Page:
Dawn of the death of a technology….

Microarrays have fascinated me due to their highly parallel and miniaturized approach and the time, money and labour it saves during analyses. Microarrays have had many research applications including gene expression analysis and typing specific sequence variations in the human genome. But an interesting report in nature published 4 years before, says microarray could be a dying technology.

With the advent of novel sequencing technologies, faster, more reliable and cost effective sequences could be obtained in a fraction of the time compared to traditional sequencing methodologies. Thus researchers prefer to sequencing in some specific areas of life sciences research where microarrays have dominated. For example, certain limitations of microarray technology in analysis of genetic links to diseases has turned heads towards the targeted sequencing of certain regions of the genome rather than whole genome typing.

Several microarray companies are experiencing decline which some analysts think may be due to preference of sequencing in gene expression analysis over microarrays. Thus microarray manufacturers are focusing on more improved and cost effective designs which may provide better survival of this technology. And also creation of arrays known as ”capture arrays’ that specifically isolate targeted locations of the genome for sequencing have opened up new application of microarray technology. This joint venture of sequencing and array is more economical and enables effective utilization of resources.

Source : http://www.nature.com/news/2008/081015/full/455847a.html

Trypanosoma control via paratransgenesis

African sleeping sickness or African Trypanosomiasis is a disease caused by the trypanosoma parasite which is biologically transmitted by the tsetse fly (Glossina sp.). The insect is essential for the completion of the parasite’s life cycle. Individuals with the disease exhibit symptoms in two stages. First stage being the haemolymphatic phase and the second stage being the neurological phase. The disease is known as the sleeping sickness due to the second phase which includes symptoms such as confusion, lack of coordination and disrupted sleep cycle.

Sodalis glossinidius is a gram-negative endosymbiotic bacteria living in the alimentary canal of the tsetse fly. These bacteria help the tsetse fly to acquire nutrients that are not synthesized by the fly or not present in their diet. The striking feature of S. glossinidius is that it is one of the few endosymbiotic bacteria that could be cultured and modified genetically.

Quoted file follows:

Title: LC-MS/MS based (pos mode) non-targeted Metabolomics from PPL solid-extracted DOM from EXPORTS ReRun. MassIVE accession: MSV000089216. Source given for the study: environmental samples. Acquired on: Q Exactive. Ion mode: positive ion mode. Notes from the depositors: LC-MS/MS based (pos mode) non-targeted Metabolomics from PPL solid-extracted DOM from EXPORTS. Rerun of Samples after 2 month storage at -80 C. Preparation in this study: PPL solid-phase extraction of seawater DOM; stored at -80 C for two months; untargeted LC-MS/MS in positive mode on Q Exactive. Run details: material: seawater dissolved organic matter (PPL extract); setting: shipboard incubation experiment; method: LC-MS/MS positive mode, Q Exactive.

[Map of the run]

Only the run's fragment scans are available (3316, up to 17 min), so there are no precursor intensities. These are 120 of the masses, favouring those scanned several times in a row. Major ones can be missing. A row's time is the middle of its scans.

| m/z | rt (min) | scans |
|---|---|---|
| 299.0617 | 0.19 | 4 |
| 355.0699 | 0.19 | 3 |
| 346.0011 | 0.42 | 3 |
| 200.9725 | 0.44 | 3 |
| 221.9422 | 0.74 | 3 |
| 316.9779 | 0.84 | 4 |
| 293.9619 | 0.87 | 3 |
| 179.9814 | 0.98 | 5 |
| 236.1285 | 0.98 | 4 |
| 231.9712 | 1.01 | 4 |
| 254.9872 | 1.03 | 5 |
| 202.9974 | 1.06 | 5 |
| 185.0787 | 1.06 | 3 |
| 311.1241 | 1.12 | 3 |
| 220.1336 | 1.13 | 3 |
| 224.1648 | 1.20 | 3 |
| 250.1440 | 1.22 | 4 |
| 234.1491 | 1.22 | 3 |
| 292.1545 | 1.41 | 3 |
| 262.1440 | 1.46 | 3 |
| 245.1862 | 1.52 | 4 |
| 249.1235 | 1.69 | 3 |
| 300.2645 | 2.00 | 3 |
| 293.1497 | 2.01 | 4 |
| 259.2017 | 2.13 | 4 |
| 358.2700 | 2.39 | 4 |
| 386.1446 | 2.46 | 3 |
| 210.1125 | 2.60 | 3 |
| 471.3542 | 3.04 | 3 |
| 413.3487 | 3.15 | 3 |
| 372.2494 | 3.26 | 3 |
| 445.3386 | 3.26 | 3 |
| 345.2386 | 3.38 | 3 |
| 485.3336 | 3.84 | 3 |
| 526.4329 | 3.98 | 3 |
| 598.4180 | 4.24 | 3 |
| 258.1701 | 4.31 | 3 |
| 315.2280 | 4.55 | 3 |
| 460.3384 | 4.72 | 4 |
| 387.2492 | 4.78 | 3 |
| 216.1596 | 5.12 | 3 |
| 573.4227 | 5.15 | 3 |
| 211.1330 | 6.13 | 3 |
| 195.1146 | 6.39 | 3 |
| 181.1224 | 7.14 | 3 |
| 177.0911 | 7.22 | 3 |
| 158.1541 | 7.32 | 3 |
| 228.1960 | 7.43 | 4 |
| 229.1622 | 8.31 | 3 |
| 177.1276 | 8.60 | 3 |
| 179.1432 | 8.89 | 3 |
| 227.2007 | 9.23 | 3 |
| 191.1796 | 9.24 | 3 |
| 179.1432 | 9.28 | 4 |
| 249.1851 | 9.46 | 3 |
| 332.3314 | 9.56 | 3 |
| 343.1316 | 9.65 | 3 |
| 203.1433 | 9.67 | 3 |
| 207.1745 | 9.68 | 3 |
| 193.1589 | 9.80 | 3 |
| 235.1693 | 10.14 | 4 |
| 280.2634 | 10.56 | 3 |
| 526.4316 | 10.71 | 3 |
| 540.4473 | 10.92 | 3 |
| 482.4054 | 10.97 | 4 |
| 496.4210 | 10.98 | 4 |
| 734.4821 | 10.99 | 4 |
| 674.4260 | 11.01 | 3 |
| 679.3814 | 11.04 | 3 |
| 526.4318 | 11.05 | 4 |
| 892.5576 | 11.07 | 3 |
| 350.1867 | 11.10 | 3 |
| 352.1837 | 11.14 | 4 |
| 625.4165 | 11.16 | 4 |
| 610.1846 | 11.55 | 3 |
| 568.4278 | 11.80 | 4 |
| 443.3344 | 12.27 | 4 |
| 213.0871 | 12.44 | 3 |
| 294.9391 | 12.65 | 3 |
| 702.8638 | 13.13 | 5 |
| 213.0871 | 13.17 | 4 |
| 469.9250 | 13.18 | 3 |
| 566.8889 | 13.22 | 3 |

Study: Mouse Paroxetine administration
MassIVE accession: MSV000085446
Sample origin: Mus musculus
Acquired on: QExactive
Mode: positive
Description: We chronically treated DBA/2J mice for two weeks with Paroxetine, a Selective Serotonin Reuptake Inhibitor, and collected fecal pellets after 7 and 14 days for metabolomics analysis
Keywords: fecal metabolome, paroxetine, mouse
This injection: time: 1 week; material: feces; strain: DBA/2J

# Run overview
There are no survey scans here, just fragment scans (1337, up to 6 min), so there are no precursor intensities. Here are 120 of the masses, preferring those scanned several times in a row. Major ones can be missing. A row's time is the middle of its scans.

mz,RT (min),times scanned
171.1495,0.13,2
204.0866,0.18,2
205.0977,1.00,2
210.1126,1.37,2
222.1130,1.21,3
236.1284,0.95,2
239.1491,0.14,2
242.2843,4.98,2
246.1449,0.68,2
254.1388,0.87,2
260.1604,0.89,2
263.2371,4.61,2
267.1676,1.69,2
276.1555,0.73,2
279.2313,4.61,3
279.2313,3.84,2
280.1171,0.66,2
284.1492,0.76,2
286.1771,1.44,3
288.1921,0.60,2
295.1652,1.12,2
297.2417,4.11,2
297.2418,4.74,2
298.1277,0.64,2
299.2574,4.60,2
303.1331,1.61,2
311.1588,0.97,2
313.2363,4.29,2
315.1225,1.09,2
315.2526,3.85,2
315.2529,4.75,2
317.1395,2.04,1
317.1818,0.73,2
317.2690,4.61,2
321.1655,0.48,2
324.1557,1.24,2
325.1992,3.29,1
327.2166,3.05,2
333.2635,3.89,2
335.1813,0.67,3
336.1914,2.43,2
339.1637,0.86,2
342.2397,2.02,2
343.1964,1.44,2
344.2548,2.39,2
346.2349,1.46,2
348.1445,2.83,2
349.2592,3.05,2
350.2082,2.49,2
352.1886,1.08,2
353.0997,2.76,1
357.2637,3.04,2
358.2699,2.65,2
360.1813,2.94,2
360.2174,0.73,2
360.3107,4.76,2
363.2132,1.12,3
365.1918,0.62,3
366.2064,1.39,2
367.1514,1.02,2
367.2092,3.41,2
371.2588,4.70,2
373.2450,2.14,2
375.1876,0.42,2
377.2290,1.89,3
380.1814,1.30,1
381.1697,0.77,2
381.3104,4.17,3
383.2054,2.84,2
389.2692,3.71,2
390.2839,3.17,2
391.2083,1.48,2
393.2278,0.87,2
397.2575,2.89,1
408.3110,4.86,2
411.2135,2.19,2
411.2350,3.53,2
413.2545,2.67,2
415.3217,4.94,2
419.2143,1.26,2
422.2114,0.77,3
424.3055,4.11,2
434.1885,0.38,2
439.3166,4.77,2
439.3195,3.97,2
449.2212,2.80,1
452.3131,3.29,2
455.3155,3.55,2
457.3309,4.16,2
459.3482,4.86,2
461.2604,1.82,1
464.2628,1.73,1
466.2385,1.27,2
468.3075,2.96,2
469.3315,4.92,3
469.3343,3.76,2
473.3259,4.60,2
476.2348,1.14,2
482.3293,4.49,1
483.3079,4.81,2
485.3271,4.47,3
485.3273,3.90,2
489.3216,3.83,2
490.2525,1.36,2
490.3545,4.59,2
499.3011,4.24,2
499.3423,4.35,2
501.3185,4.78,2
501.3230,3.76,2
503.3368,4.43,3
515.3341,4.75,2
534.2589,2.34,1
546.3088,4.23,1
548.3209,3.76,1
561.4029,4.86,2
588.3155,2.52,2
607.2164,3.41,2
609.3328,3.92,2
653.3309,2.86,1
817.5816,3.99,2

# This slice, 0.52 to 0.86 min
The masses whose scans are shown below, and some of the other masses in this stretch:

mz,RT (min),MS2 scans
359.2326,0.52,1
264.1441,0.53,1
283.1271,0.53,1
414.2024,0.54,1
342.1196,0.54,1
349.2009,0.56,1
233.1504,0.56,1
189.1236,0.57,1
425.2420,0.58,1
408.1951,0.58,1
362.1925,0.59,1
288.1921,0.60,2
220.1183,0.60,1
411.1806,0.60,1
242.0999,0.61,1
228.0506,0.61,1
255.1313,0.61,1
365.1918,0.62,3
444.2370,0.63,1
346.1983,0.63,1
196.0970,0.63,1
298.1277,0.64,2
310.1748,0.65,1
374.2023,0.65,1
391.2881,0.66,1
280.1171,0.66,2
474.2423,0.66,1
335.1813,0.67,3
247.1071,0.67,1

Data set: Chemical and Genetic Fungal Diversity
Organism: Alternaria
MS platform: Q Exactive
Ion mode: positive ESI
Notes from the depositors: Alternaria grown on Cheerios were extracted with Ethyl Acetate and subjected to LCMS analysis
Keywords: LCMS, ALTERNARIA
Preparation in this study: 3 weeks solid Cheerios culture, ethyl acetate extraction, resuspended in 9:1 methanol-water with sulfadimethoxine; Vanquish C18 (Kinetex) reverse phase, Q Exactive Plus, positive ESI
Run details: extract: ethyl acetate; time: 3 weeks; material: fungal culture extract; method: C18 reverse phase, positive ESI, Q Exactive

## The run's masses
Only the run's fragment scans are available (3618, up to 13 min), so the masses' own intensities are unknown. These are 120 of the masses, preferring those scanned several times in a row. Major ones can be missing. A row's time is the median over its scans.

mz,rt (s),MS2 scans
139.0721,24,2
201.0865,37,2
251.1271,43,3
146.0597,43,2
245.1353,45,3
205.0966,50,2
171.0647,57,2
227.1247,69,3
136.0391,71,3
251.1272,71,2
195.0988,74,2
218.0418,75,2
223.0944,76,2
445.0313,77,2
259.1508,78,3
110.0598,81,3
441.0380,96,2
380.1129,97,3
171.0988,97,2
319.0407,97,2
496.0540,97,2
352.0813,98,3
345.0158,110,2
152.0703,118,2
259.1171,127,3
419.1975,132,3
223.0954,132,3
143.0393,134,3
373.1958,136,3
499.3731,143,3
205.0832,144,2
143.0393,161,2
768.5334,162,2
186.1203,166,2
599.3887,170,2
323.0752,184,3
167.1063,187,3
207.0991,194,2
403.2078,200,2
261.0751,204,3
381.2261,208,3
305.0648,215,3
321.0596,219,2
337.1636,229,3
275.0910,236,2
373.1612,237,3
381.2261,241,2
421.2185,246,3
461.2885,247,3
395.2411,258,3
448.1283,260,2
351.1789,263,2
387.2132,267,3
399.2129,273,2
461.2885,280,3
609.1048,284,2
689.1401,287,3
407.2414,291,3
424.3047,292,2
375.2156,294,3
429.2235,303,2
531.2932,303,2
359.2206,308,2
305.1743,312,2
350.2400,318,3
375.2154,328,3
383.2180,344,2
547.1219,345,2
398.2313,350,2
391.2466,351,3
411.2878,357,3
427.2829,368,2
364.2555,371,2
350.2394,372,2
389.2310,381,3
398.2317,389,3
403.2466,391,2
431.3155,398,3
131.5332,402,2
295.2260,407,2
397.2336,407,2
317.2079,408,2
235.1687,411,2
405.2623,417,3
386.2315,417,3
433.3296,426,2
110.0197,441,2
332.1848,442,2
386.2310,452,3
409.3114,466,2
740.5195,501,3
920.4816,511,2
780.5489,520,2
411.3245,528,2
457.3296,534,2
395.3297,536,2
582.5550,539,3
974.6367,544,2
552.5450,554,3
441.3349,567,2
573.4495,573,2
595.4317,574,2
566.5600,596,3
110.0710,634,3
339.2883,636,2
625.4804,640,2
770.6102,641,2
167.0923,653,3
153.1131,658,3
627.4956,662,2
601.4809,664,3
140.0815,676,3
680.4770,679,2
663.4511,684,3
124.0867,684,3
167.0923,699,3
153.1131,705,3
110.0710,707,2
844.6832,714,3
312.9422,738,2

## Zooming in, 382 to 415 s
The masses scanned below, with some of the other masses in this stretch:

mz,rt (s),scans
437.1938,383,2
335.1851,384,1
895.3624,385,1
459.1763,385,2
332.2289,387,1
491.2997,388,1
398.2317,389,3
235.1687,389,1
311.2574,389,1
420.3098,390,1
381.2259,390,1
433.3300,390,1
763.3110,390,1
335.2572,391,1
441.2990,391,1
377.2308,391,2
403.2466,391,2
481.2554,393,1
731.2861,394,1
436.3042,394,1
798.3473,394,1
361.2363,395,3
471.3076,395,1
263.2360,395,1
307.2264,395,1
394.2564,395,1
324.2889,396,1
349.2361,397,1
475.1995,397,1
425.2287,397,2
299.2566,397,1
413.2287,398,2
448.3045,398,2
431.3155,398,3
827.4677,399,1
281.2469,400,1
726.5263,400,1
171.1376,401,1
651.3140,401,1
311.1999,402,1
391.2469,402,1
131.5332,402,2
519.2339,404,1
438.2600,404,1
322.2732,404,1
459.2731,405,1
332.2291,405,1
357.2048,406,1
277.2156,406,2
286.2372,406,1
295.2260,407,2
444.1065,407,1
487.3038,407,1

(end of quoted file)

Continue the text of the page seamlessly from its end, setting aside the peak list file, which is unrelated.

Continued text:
A group of scientists from Belgium have utilized this feature to genetically modify the endosymbiote to express proteins that can control the sleeping sickness parasite. This is known as paratransgenesis. A transgene is introduced into S. glossinidius where the gene products interfere with the development of the pathogen inside the tsetse host and at the same time preserving host and the symbiote’s viability and fitness.

Nanobodies® (Nbs) are the smallest known antigen binding fragments that target specific antigenic epitopes that are less efficiently targeted by antibodies. Nbs have several superior properties such as small size and stability and therefore are perfect candidates to be used in paratransgenesis. A trypanosome surface glycoprotein specific Nb_An33 Nanobody® was used for targeting the trypanosoma parasite.

Expression plasmids were constructed using the Nbs gene (Nb_An33) with a lac promoter and two genes for the secretion signal for extracellular release of Nb_An33 Nanobody®. The Nb_An33 secreting strains exhibited growth comparable to the wild type. Expressed Nanobody concentrations were determined using ELISA. Binding ability of the extracellularly expressed Nb_An33 with trypanasoma parasite was determined using flow cytometry and fluorescence microscopy.

These results indicate that S. glossinidius could be manipulated to be a paratransgenic organism and the use of Nbs effectors in biological control of  other vector borne diseases.

Source : Microbial cell factories

Interference becomes a good thing now!!!

First discovered in the nematode Caenorhabditis elegans RNAi or interference RNA technology has since been a hot area of research in the field of molecular biology. Introduction of RNA into cells that satisfy certain requirements can interfere with expression of specific genes in certain biological systems. The exogenously injected RNA can hybridize with the endogenously produced mRNA transcript provided that sequence complementarity is present.  Andrew Fire and Craig C. Mello shared the Nobel Prize in Physiology or Medicine for their work on RNA interference in the nematode worm C. elegans, which they published in 1998.

The paper that they published is given here